A few years ago, during the numerous public meetings and intense debates about the future of the Bancroft Property that is directly adjacent to our high school, a colleague of mine suggested that I name my new Husky puppy, “Bancroft.”
At this time, I believed in a Vision of obtaining this property for both the school district and community in order to create a dynamic 21st Century high school campus and acquire Open Space funding to utilize the Bancroft Property for Open Space, recreational activities, and community park purposes. In addition, I was hoping to obtain this property for environmental instructional initiatives as well. HMHS has an outstanding environmental science program that is regionally recognized with collegial working partnerships with colleges and universities.
I truly believed and still believe that this property also will be needed someday in the future in order to address and resolve district wide enrollment needs, issues regarding classroom space that we are facing today, and for curricular needs involving possible expansion. Additionally, the options for expansion will enable the district to create a high school campus in which students can safely attend athletic events, for example, without driving significant distances to fields throughout town. All of these needs are critical for the future health of both our school district and community.
HMHS, although one of the best high schools in the nation, has the smallest high school campus in the Colonial Conference. Haddonfield School District also has one of the lowest cost-per pupil spending ratios in the state while delivering the highest performance. In addition, Haddonfield School District has the lowest number of administrators when compared to other school districts.
So what does all of this have to do with Bancroft and my Husky puppy, Apollo?
Like the Bancroft debates that have been going on for 15 years or so, coming to a decision or a direction to take has been as difficult as chasing Apollo in the backyard after a heavy snowstorm. Trying to catch him is almost impossible. Apollo, like Bancroft, has grown into something resembling a rare mystical creature. When Apollo charges around the backyard, especially in the snow, it’s like chasing a large white wolf along a mountaintop. He just refuses to be caught and come inside. Catching Apollo, like “catching” Bancroft, is well… elusive. Just as you think you have him, he lunges, showing his enormous power, and breaks free from the chains, the most recent “good idea and strategic plan.”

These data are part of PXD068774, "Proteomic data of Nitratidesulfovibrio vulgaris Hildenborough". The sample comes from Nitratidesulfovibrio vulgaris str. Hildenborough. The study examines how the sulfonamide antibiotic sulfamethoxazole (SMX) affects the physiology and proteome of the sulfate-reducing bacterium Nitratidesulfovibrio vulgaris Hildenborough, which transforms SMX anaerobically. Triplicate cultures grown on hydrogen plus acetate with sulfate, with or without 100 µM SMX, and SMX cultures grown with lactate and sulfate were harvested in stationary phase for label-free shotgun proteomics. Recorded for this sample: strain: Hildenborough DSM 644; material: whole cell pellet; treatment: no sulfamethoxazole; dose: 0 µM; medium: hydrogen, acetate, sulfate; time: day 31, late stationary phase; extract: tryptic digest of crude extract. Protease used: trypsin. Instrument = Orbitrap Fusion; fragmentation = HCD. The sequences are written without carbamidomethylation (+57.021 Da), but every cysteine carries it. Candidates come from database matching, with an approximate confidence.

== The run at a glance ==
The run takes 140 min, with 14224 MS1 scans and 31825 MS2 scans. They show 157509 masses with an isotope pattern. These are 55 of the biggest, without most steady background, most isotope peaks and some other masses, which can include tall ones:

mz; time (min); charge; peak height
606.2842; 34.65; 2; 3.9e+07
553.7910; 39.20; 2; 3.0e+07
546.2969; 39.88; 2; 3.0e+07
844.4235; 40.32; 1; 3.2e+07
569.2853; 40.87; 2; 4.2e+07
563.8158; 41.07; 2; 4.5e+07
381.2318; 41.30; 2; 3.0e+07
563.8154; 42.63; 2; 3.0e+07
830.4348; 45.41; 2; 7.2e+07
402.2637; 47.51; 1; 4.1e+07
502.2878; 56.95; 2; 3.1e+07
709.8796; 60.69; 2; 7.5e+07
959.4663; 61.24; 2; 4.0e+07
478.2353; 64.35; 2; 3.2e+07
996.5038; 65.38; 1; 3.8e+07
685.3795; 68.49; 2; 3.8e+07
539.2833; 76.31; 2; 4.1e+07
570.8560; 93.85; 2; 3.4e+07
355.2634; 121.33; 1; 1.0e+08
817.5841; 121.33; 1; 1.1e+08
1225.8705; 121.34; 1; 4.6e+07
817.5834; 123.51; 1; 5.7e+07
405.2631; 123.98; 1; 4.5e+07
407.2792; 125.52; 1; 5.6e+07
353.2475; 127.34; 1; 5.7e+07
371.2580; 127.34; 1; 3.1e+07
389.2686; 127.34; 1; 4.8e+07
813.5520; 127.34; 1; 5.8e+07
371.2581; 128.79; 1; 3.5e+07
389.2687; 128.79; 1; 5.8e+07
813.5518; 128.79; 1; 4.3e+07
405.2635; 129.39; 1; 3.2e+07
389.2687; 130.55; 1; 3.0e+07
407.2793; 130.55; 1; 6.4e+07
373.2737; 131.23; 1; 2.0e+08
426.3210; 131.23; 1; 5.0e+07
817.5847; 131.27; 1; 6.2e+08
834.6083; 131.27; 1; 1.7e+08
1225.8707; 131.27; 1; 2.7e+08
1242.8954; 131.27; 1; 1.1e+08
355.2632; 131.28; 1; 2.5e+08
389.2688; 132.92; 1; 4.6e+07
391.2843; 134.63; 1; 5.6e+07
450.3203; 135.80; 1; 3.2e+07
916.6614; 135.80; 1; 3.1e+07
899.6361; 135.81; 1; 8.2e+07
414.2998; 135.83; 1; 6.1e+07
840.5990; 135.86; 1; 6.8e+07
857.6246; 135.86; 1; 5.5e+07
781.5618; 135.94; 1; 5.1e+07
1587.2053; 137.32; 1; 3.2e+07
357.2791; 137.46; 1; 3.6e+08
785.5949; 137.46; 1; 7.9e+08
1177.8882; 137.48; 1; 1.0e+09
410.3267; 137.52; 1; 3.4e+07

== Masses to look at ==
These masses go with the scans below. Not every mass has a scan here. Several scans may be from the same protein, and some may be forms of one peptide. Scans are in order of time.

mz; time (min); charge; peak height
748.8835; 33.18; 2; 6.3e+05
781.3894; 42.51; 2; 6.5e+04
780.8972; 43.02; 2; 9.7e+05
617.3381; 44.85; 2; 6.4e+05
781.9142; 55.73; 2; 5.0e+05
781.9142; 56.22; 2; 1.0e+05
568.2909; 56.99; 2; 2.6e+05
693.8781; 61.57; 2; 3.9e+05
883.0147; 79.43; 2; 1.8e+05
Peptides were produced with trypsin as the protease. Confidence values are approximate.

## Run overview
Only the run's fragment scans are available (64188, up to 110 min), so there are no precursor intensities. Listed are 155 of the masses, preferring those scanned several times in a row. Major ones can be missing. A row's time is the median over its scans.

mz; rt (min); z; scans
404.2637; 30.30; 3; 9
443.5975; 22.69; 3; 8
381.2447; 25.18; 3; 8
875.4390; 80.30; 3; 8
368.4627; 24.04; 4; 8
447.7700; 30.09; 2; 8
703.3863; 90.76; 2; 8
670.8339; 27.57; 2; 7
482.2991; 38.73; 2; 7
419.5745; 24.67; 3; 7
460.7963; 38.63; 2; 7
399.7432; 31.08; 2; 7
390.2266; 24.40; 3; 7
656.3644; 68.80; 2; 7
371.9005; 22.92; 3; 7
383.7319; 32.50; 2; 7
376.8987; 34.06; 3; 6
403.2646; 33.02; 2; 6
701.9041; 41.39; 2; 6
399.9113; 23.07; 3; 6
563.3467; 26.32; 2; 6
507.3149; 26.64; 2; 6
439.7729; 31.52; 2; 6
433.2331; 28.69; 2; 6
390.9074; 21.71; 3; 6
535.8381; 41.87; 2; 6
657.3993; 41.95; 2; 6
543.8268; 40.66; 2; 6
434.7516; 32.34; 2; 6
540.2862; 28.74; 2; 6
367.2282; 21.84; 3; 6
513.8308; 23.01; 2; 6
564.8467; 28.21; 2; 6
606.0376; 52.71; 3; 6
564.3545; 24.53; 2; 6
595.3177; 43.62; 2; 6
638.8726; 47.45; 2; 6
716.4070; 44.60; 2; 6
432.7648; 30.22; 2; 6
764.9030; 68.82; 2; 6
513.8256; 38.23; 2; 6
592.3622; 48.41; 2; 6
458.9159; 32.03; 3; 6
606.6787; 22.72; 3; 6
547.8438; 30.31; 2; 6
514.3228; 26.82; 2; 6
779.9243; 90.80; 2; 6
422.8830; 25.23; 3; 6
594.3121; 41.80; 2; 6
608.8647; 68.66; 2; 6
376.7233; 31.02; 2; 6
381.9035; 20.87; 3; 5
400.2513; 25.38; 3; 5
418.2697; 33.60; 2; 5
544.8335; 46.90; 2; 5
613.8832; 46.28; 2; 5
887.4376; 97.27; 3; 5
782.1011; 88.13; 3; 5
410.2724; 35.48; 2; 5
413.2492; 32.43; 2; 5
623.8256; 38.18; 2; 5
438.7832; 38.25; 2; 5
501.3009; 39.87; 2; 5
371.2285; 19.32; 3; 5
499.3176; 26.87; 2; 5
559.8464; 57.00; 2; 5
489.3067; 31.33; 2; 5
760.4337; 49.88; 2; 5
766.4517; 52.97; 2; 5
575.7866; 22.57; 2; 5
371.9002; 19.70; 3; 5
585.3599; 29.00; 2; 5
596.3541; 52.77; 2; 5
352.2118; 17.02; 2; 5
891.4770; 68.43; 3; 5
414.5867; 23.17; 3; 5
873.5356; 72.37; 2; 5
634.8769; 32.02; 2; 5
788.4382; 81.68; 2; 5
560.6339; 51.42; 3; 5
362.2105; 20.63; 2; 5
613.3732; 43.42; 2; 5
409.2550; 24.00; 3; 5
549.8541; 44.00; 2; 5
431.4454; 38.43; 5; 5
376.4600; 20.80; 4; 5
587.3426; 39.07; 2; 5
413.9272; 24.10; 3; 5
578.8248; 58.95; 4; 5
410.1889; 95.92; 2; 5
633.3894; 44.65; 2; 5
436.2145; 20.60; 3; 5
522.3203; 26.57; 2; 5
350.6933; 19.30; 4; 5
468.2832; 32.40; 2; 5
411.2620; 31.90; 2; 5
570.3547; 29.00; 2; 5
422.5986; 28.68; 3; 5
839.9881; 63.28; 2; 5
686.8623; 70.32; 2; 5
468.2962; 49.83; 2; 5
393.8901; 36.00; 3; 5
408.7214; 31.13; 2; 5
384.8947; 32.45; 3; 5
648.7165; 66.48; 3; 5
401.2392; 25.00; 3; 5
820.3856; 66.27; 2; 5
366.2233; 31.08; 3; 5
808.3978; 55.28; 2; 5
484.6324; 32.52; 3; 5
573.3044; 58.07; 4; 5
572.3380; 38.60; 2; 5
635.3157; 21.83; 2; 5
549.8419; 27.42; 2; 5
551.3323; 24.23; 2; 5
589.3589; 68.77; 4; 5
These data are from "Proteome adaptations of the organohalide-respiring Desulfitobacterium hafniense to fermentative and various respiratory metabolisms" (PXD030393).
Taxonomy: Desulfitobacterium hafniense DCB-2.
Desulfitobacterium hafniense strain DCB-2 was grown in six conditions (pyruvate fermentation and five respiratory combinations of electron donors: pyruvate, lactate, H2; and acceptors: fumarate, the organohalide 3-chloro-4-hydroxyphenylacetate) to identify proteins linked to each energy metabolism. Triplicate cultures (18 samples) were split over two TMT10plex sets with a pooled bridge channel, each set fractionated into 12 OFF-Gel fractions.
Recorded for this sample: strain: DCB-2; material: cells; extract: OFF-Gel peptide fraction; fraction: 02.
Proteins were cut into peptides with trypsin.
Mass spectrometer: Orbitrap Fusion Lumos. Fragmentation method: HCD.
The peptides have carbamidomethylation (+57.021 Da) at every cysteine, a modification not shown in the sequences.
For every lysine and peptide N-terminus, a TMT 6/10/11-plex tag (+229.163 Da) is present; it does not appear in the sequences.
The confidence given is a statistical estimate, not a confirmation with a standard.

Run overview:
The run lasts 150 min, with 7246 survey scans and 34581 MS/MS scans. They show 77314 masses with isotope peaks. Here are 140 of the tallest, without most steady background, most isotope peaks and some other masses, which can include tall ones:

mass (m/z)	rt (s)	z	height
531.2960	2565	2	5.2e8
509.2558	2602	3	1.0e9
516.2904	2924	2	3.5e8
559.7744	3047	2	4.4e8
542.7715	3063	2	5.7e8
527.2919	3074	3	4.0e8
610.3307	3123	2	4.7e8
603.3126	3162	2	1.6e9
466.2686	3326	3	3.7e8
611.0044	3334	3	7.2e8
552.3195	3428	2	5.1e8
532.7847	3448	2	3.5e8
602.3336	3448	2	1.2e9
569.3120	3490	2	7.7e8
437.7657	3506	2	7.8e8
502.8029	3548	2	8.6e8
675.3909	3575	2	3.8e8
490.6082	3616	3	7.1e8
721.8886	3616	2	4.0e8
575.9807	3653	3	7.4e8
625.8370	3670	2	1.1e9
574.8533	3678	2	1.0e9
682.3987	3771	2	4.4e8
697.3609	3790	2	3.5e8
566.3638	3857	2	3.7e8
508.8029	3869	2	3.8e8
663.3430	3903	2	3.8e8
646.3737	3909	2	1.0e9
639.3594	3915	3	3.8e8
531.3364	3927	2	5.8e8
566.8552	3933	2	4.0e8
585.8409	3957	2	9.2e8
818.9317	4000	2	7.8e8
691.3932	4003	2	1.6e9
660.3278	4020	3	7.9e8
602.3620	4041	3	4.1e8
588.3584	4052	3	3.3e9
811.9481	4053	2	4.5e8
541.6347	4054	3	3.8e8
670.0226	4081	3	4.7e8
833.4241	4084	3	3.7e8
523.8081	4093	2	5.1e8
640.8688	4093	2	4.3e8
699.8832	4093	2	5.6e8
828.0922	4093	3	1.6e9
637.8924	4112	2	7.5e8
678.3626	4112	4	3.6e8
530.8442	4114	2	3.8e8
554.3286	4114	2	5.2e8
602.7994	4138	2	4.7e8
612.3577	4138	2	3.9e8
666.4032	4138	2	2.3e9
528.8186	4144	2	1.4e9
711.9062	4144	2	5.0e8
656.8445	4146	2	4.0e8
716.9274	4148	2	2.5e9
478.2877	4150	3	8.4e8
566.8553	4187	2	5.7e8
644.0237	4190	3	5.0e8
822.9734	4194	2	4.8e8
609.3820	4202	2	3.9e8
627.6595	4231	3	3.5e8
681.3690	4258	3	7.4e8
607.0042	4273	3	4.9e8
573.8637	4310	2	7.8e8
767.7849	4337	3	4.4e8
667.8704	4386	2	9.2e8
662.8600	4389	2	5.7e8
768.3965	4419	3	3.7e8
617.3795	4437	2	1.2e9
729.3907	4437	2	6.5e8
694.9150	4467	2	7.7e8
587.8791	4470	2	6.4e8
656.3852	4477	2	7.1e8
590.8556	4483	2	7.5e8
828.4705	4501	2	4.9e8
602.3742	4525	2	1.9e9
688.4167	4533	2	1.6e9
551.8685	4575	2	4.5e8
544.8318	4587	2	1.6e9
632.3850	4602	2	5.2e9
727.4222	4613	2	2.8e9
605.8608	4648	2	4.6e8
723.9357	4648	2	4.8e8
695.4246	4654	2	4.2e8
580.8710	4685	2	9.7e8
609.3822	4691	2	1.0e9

Now, after stating a few years ago that the town has two paths to take, one to the East or one to the West, there is yet another proposal for the Bancroft Property being considered. The road to the East, including school use and open space for future Haddonfield generations, has not, as of yet, been chosen.
But rather, the path to the West is being considered. What is on the path to the West? A Drug and Alcohol Residential Treatment Facility.
The Haddonfield Community should take this opportunity once again to reconsider the positives and negatives of proposed uses for Bancroft and what is truly in the best interests for our community and future generations. A couple of years ago, the school district’s bond referendum for Bancroft was decided upon by a very close vote with over 5,000 residents participating, more so than even in the presidential election. Only a difference of approximately 100 votes weighed in on the final outcome, signifying much support for the district’s Vision at that time.
Now, with renewed interests and oncoming debates about the future, it is our sincere Hope to welcome all concerned citizens to have their voices heard and their questions answered as to what is the best path to take in regard to Bancroft.
Watching Apollo gallantly charge through my backyard, I have Faith that the best choice will be made. We have an outstanding community and the best students in the state and nation. I have no doubt that we will persevere and succeed with our ultimate Vision by way of our intense community strength and courage.
My colleague was right. I should have named, Apollo, Bancroft.